The Cruise of the Snark

By Jack London, 1911
The Cruise of the Snark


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It began in the swimming pool at Glen Ellen.  Between swims it was our wont to come out and lie in the sand and let our skins breathe the warm air and soak in the sunshine.  Roscoe was a yachtsman.  I had followed the sea a bit.  It was inevitable that we should talk about boats.  We talked about small boats, and the seaworthiness of small boats.  We instanced Captain Slocum and his three years’ voyage around the world in the Spray.

We asserted that we were not afraid to go around the world in a small boat, say forty feet long.  We asserted furthermore that we would like to do it.  We asserted finally that there was nothing in this world we’d like better than a chance to do it.

“Let us do it,” we said . . . in fun.

Then I asked Charmian privily if she’d really care to do it, and she said that it was too good to be true.

The next time we breathed our skins in the sand by the swimming pool I said to Roscoe, “Let us do it.”

I was in earnest, and so was he, for he said:

“When shall we start?”

I had a house to build on the ranch, also an orchard, a vineyard, and several hedges to plant, and a number of other things to do.  We thought we would start in four or five years.  Then the lure of the adventure began to grip us.  Why not start at once?  We’d never be younger, any of us.  Let the orchard, vineyard, and hedges be growing up while we were away.  When we came back, they would be ready for us, and we could live in the barn while we built the house.

So the trip was decided upon, and the building of the Snark began.  We named her the Snark because we could not think of any other name—this information is given for the benefit of those who otherwise might think there is something occult in the name.

Our friends cannot understand why we make this voyage.  They shudder, and moan, and raise their hands.  No amount of explanation can make them comprehend that we are moving along the line of least resistance; that it is easier for us to go down to the sea in a small ship than to remain on dry land, just as it is easier for them to remain on dry land than to go down to the sea in the small ship.  This state of mind comes of an undue prominence of the ego.  They cannot get away from themselves.  They cannot come out of themselves long enough to see that their line of least resistance is not necessarily everybody else’s line of least resistance.  They make of their own bundle of desires, likes, and dislikes a yardstick wherewith to measure the desires, likes, and dislikes of all creatures.  This is unfair.  I tell them so.  But they cannot get away from their own miserable egos long enough to hear me.  They think I am crazy.  In return, I am sympathetic.  It is a state of mind familiar to me.  We are all prone to think there is something wrong with the mental processes of the man who disagrees with us.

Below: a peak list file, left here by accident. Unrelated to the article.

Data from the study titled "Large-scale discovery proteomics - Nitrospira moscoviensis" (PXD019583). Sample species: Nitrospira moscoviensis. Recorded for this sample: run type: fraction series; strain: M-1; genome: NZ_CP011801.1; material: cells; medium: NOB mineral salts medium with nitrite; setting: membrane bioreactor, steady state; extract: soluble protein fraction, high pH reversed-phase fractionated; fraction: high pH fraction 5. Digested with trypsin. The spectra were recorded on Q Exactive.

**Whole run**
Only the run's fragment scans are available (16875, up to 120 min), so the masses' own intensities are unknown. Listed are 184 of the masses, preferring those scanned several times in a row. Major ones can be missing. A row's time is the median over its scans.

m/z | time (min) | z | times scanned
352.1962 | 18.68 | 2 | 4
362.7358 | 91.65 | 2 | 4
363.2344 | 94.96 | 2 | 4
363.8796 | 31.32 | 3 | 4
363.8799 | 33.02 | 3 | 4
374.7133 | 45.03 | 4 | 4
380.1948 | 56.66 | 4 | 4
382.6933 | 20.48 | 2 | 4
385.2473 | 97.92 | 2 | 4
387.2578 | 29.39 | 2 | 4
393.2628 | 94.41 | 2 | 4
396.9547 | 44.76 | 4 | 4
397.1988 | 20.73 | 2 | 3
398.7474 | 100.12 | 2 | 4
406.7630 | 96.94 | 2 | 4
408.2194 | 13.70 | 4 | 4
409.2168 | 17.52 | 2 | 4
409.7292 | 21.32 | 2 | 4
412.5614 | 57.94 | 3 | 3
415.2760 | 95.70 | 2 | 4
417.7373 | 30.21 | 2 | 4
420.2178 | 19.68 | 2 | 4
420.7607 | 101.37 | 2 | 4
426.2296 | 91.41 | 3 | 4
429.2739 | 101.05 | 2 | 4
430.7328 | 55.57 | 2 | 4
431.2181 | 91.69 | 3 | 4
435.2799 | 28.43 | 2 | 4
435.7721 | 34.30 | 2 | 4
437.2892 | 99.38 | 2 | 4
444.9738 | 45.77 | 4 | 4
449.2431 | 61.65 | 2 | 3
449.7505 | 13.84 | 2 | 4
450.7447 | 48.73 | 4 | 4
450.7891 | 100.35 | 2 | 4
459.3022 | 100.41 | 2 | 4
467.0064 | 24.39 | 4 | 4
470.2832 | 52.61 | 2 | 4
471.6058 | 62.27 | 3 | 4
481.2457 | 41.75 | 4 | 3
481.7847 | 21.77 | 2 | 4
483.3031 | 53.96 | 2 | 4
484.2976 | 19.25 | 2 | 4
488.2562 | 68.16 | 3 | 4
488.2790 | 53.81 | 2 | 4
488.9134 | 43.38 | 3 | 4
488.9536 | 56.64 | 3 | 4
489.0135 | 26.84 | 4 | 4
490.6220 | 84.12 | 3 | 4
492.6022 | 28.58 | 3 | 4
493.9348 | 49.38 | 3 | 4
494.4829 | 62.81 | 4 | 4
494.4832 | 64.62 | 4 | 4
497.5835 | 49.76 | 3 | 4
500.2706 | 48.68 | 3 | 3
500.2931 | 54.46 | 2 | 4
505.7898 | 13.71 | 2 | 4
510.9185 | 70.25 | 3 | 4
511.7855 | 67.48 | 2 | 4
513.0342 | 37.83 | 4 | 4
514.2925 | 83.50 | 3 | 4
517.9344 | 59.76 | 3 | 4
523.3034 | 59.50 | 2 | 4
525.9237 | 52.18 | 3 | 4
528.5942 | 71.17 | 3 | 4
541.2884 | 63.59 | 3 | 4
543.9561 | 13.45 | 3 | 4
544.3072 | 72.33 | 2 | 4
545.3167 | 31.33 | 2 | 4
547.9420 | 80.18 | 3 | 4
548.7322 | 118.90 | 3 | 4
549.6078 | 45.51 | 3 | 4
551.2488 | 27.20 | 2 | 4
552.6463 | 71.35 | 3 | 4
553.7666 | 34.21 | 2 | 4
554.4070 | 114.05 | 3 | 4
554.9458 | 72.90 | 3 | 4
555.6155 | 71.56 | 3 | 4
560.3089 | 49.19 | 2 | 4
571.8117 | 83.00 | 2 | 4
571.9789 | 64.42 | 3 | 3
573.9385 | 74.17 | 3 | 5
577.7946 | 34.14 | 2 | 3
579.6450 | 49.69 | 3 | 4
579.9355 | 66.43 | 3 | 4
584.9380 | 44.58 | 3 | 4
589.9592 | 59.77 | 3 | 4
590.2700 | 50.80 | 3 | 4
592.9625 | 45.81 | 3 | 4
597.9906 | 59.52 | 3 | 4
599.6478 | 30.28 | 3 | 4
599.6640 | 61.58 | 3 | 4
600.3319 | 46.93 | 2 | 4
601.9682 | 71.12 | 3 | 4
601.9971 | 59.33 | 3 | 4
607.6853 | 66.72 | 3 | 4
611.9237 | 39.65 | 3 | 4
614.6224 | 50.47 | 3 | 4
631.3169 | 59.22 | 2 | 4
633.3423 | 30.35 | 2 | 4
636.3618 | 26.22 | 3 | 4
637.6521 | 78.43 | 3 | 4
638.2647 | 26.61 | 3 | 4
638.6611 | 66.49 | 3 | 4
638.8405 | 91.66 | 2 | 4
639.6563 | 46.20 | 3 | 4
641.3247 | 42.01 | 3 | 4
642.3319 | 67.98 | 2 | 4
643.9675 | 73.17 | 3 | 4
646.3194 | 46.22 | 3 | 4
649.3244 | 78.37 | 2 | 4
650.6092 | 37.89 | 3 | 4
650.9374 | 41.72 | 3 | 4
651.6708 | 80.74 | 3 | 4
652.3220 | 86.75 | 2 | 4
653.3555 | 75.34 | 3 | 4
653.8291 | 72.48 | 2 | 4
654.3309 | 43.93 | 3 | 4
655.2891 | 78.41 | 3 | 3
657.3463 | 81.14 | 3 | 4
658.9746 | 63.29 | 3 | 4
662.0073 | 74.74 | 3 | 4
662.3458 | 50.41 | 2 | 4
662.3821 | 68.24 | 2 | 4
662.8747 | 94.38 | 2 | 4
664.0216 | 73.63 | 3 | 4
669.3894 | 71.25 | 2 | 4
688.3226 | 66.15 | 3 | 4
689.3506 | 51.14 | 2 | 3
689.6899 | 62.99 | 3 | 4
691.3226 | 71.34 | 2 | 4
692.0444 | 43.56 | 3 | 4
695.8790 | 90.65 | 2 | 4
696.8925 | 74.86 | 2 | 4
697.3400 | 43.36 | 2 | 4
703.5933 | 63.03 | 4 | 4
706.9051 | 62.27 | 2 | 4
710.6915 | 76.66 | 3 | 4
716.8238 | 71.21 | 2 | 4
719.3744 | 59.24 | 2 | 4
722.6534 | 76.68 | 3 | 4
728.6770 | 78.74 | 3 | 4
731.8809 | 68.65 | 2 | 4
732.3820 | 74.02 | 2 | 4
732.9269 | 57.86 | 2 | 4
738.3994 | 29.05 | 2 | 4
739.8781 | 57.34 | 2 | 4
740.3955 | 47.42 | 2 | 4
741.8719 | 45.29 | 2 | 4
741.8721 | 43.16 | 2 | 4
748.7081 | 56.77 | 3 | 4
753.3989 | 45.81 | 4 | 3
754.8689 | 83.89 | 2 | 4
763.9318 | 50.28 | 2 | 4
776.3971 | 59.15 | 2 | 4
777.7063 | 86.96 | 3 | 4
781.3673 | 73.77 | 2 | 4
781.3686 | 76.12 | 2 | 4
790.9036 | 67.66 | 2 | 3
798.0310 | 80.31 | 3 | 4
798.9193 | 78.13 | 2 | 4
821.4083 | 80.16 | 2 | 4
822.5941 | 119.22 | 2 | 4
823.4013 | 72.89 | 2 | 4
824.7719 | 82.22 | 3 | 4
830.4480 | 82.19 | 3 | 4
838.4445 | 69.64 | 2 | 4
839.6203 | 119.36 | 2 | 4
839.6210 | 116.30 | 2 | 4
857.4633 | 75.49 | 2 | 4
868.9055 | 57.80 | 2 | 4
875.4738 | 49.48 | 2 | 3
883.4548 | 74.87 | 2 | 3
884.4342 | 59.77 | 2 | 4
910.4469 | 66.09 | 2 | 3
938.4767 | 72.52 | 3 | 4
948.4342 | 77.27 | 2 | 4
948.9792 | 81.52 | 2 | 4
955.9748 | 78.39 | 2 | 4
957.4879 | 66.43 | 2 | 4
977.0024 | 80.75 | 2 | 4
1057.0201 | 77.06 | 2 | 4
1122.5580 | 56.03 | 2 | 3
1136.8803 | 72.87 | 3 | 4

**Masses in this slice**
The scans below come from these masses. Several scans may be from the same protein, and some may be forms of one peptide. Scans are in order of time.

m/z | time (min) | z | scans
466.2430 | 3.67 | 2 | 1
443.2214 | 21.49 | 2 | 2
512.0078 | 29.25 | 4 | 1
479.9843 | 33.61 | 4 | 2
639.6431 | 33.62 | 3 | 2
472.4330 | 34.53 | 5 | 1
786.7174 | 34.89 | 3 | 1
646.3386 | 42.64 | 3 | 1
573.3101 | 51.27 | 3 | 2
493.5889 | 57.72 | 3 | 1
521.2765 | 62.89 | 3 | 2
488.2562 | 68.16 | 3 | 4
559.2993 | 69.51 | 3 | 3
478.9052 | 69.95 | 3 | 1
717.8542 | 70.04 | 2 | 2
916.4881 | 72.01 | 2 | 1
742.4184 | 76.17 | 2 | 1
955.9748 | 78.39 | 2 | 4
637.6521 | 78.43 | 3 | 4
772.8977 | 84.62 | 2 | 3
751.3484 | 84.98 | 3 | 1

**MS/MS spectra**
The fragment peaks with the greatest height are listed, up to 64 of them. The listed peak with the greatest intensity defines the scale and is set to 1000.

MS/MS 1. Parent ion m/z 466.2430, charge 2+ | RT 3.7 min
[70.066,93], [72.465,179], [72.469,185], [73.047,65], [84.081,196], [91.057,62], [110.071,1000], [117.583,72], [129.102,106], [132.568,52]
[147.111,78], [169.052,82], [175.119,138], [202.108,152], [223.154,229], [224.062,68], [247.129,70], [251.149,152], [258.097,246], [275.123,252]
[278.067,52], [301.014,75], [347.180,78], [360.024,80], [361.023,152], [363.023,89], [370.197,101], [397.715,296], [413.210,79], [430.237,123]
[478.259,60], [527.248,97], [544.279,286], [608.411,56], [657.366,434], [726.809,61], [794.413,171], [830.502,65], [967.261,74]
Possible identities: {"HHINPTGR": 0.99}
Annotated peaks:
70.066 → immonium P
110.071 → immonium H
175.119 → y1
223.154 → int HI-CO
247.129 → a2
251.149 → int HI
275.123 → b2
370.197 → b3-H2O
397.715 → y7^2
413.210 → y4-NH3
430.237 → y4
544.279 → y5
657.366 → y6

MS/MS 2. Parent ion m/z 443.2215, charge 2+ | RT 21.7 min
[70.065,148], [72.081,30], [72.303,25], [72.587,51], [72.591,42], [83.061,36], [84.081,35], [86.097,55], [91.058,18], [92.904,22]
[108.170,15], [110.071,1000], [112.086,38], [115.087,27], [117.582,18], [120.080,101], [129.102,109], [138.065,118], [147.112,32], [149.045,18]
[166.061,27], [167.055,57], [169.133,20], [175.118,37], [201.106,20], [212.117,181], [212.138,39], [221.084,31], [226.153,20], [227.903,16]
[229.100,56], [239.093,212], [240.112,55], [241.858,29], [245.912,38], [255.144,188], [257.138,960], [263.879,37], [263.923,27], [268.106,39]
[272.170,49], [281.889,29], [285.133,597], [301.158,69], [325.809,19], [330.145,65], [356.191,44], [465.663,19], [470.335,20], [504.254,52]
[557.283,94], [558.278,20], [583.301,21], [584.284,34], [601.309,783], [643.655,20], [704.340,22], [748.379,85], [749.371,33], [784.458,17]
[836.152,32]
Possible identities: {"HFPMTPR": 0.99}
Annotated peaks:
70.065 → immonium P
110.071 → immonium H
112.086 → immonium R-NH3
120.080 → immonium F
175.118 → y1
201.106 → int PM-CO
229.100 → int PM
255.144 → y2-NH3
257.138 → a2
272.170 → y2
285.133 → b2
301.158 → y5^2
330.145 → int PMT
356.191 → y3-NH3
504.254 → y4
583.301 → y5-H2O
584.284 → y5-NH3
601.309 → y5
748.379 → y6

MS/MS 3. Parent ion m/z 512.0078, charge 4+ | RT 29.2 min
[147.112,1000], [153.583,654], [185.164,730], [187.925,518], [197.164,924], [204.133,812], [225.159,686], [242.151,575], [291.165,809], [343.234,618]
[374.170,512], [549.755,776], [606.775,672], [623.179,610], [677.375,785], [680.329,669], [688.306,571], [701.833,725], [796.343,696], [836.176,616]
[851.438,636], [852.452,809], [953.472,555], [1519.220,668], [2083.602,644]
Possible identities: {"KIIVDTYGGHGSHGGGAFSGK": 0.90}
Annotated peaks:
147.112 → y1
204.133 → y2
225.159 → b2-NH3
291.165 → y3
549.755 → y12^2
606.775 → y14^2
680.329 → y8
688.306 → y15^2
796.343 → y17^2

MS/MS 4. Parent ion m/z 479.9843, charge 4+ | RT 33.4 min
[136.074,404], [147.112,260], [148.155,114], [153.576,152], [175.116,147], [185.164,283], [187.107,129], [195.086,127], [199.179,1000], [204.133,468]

The ultimate word is I LIKE.  It lies beneath philosophy, and is twined about the heart of life.  When philosophy has maundered ponderously for a month, telling the individual what he must do, the individual says, in an instant, “I LIKE,” and does something else, and philosophy goes glimmering.  It is I LIKE that makes the drunkard drink and the martyr wear a hair shirt; that makes one man a reveller and another man an anchorite; that makes one man pursue fame, another gold, another love, and another God.  Philosophy is very often a man’s way of explaining his own I LIKE.

But to return to the Snark, and why I, for one, want to journey in her around the world.  The things I like constitute my set of values.  The thing I like most of all is personal achievement—not achievement for the world’s applause, but achievement for my own delight.  It is the old “I did it!  I did it!  With my own hands I did it!”  But personal achievement, with me, must be concrete.  I’d rather win a water-fight in the swimming pool, or remain astride a horse that is trying to get out from under me, than write the great American novel.  Each man to his liking.  Some other fellow would prefer writing the great American novel to winning the water-fight or mastering the horse.

Possibly the proudest achievement of my life, my moment of highest living, occurred when I was seventeen.  I was in a three-masted schooner off the coast of Japan.  We were in a typhoon.  All hands had been on deck most of the night.  I was called from my bunk at seven in the morning to take the wheel.  Not a stitch of canvas was set.  We were running before it under bare poles, yet the schooner fairly tore along.  The seas were all of an eighth of a mile apart, and the wind snatched the whitecaps from their summits, filling.  The air so thick with driving spray that it was impossible to see more than two waves at a time.  The schooner was almost unmanageable, rolling her rail under to starboard and to port, veering and yawing anywhere between south-east and south-west, and threatening, when the huge seas lifted under her quarter, to broach to.  Had she broached to, she would ultimately have been reported lost with all hands and no tidings.